The Necessity of Digital Equity and Care Work

HandsIn our 2017 article, titled “Creating Caring Institutions for Community Informatics,” Dr. Miriam Sweeney (University of Alabama) and I explored the potential affordances of applying a feminist ethics of care approach to public libraries and community technology centers–the places where people go when they are unable to pay for the Internet at home.

In our paper, we argued the following: 

“An ethics of care framework has several possible affordances for infomediary practices in these institutions, including highlighting the gendered power dynamics that define and shape existing practices; distributing care work and making existing care work visible; and envisioning a more holistic and ethical approach to engaging diverse publics.”

We translated Tronto’s (2010) seven warning signs for “bad care” in public institutions into seven positive guidelines for providing “good care” in public libraries, community technology centers, and other community-care spaces. We then contextualized these guidelines for the institutions that people rely on, and increasingly during the pandemic, particularly for those who cannot afford the high cost of broadband.

These seven positive guidelines include the following main points:

  1. All humans need and deserve care
  2. Needs are contextually and culturally defined
  3. Care is a process, not a service or commodity
  4. Expertise is situated and distributed
  5. Caring is a relational process wherein people may assume many, and simultaneous, roles
  6. Caring is a routine part of every aspect of professional practice
  7. Care work is a shared responsibility; the equal distribution of care work is a political act

As the Biden Administration, members of Congress, and the Federal Communication Commission continue to push important legislation and federal programs forward to address the digital divide, I believe there is an urgent need to develop new ways of thinking about digital equity that embrace some of the ideas presented above.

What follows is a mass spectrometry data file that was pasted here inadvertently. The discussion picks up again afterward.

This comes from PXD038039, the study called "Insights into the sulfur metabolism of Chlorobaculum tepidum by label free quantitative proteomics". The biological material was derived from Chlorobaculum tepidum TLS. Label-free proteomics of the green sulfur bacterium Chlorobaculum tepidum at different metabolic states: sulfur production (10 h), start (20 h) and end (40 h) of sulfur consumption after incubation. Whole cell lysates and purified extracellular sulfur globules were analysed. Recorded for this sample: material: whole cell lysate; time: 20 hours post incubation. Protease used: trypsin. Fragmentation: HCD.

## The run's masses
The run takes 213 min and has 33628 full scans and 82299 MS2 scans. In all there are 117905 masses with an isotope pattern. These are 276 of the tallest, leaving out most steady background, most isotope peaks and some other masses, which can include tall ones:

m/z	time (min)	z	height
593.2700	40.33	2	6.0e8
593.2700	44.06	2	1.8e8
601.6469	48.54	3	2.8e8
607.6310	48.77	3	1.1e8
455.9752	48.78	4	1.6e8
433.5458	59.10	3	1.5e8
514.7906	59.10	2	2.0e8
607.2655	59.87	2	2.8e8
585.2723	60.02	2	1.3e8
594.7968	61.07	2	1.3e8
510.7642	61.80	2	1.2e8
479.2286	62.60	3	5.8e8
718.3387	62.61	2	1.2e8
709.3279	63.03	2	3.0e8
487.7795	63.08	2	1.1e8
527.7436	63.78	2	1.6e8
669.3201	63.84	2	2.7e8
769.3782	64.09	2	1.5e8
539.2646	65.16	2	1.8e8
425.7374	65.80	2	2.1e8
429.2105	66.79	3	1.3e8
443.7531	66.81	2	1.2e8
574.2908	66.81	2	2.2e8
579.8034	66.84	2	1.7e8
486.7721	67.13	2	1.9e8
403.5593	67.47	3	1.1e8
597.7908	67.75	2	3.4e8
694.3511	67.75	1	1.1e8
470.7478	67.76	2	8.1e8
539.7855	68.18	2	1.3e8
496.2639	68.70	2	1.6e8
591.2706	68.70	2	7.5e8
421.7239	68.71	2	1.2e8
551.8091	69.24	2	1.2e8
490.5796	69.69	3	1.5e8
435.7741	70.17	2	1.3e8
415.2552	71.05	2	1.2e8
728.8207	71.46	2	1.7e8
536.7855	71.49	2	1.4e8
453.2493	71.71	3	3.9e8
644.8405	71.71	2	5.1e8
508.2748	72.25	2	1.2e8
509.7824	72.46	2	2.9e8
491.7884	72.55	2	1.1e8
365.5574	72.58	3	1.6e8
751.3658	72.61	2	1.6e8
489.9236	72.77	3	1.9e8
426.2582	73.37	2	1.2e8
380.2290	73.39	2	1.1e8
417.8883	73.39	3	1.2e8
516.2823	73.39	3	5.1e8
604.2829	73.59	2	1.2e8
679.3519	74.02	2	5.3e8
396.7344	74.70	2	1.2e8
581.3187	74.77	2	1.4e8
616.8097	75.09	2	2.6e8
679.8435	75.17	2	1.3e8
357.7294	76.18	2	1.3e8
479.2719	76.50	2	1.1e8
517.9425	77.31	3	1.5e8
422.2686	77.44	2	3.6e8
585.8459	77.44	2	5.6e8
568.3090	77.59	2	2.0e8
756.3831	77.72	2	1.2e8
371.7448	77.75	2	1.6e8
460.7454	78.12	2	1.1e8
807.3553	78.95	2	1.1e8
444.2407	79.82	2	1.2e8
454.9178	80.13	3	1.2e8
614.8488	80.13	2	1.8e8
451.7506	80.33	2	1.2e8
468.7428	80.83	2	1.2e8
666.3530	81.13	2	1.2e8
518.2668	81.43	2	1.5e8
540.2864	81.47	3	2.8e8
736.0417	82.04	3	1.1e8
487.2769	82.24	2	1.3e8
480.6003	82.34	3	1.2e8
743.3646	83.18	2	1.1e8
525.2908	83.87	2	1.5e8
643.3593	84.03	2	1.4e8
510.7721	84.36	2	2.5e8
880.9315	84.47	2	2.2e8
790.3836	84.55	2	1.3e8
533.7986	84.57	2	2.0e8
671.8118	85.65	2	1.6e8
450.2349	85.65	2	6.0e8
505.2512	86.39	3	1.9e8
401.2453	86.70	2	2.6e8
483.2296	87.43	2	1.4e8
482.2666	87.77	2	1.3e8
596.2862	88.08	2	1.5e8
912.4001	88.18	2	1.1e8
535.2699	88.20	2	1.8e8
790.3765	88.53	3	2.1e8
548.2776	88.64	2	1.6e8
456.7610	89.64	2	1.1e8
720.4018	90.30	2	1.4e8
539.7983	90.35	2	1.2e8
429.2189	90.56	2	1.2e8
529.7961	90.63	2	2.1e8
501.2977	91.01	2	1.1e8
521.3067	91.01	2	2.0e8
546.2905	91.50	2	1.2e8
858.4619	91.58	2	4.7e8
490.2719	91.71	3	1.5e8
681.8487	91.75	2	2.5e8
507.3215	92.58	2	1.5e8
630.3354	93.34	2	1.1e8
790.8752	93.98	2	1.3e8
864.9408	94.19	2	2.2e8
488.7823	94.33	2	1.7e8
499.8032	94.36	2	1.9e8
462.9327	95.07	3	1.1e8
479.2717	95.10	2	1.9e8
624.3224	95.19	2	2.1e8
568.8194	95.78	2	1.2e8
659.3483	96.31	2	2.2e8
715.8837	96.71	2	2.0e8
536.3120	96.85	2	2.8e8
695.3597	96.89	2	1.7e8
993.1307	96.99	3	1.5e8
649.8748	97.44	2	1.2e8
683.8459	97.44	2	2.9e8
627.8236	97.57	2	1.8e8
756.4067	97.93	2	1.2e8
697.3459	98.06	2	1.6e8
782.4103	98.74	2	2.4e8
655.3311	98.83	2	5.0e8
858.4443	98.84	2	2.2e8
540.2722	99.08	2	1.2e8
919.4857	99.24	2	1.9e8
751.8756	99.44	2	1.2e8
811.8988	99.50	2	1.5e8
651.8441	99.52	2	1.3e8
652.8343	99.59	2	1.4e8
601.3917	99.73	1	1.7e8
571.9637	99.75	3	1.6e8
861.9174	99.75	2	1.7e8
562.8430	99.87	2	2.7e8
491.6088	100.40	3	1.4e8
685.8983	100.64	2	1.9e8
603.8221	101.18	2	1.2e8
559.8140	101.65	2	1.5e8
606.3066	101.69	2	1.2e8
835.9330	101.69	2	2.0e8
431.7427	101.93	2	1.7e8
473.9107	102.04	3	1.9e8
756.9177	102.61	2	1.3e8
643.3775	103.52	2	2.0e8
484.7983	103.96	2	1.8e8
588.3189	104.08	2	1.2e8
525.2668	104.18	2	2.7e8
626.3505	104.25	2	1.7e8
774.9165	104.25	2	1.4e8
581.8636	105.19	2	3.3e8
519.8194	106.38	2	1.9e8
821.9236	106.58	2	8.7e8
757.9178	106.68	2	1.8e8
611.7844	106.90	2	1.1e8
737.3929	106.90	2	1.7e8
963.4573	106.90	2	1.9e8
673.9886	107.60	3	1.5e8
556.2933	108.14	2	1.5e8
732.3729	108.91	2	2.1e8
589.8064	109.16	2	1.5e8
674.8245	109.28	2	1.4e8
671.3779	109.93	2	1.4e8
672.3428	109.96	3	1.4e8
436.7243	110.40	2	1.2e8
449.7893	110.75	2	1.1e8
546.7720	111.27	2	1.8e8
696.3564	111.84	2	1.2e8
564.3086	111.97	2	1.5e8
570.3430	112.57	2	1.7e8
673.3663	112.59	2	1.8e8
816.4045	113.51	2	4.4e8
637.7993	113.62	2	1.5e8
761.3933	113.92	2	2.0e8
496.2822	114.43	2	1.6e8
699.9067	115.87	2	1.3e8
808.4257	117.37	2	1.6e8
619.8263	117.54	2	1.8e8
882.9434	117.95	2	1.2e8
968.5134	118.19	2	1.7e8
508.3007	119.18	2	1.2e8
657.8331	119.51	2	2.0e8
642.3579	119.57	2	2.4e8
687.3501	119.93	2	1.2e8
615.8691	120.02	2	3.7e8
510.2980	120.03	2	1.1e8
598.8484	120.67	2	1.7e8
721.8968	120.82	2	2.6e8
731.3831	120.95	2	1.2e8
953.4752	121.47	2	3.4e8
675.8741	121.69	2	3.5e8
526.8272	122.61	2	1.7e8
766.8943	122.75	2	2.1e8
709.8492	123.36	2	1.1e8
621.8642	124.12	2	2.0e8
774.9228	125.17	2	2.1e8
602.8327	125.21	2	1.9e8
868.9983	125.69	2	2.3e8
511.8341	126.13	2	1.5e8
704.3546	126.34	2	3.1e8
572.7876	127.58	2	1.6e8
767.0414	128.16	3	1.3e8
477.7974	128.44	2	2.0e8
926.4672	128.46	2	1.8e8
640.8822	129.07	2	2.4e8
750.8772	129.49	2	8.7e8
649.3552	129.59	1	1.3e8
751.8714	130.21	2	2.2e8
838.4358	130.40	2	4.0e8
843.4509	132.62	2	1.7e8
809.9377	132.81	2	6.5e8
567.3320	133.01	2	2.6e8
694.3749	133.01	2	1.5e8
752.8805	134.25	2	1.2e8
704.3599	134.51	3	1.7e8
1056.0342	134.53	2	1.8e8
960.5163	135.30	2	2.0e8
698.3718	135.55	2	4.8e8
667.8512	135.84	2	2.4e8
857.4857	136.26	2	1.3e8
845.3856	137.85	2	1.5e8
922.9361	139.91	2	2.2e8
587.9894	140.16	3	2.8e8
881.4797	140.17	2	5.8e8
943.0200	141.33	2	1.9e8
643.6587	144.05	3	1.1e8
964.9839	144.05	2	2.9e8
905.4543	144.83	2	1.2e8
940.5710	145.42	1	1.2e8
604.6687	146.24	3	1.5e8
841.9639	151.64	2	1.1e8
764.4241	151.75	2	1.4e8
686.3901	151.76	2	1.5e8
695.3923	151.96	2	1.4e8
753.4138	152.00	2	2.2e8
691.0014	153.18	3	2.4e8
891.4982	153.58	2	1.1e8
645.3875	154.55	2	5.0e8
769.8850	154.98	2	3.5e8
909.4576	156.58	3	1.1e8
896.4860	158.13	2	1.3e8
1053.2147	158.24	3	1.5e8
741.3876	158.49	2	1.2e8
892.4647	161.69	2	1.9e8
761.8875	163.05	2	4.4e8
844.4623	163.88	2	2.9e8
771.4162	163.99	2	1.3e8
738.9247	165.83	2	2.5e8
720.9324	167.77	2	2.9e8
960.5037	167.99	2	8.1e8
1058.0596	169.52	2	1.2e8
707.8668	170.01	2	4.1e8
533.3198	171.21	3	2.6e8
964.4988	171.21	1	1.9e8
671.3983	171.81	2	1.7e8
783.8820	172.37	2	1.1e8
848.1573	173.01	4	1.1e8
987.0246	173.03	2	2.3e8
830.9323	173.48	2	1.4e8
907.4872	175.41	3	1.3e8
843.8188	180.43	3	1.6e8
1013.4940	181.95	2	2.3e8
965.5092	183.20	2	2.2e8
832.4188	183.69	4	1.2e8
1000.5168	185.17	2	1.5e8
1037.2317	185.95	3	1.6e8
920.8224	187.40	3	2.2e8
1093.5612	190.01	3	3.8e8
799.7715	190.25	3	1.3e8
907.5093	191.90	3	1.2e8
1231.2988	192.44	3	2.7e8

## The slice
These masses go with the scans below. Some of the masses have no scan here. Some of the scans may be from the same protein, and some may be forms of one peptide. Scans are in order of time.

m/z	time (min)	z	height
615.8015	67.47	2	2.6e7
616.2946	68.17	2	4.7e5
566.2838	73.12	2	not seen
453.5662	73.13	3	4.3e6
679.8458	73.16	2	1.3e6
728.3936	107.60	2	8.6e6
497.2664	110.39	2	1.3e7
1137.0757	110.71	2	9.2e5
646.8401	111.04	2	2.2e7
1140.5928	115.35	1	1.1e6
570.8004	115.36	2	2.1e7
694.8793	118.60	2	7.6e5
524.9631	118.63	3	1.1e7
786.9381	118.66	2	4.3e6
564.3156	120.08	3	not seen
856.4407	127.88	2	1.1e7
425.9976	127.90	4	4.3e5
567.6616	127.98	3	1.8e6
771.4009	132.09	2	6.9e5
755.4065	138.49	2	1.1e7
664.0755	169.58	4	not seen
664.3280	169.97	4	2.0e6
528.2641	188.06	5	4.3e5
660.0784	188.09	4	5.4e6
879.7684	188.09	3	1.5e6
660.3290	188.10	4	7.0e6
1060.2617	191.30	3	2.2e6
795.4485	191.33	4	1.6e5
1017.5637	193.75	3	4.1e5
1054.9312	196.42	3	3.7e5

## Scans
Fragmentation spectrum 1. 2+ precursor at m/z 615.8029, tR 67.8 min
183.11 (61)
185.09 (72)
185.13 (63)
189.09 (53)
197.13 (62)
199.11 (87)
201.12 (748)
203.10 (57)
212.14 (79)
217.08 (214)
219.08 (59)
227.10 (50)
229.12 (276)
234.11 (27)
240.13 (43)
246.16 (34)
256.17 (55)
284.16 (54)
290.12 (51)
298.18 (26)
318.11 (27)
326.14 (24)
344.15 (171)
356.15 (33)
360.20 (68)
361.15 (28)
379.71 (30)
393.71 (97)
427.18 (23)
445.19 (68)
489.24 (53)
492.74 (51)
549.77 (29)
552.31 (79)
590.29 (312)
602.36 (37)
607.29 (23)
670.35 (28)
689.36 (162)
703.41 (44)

This work urgently joins more recent and growing calls within the fields of social work, public librarianship, and related areas that intersect with these fields that demand we consider the ways in which economic inequality and racial injustice continue to keep digital equity out of reach for millions of Americans. This is because, as we argued in our 2017 paper, “interventions that are narrowly focused on providing individual access to technology are inadequate for addressing the structural forces that continue to shape the allocation of resources along the axes of race, class, and gender,” and other social identities.

In other words, our feminist ethics of care in digital equity work must be intersectional.

Last year, Susan Kennedy and I argued the following in our article for the Benton Institute for Broadband & Society:

“To inform this work, the next administration should develop a digital equity and racial justice task force that brings together social workers, public librarians, community organizers, and other community-care practitioners to develop strategies and tools to promote digital and racial equity in communities most impacted by the pandemic.”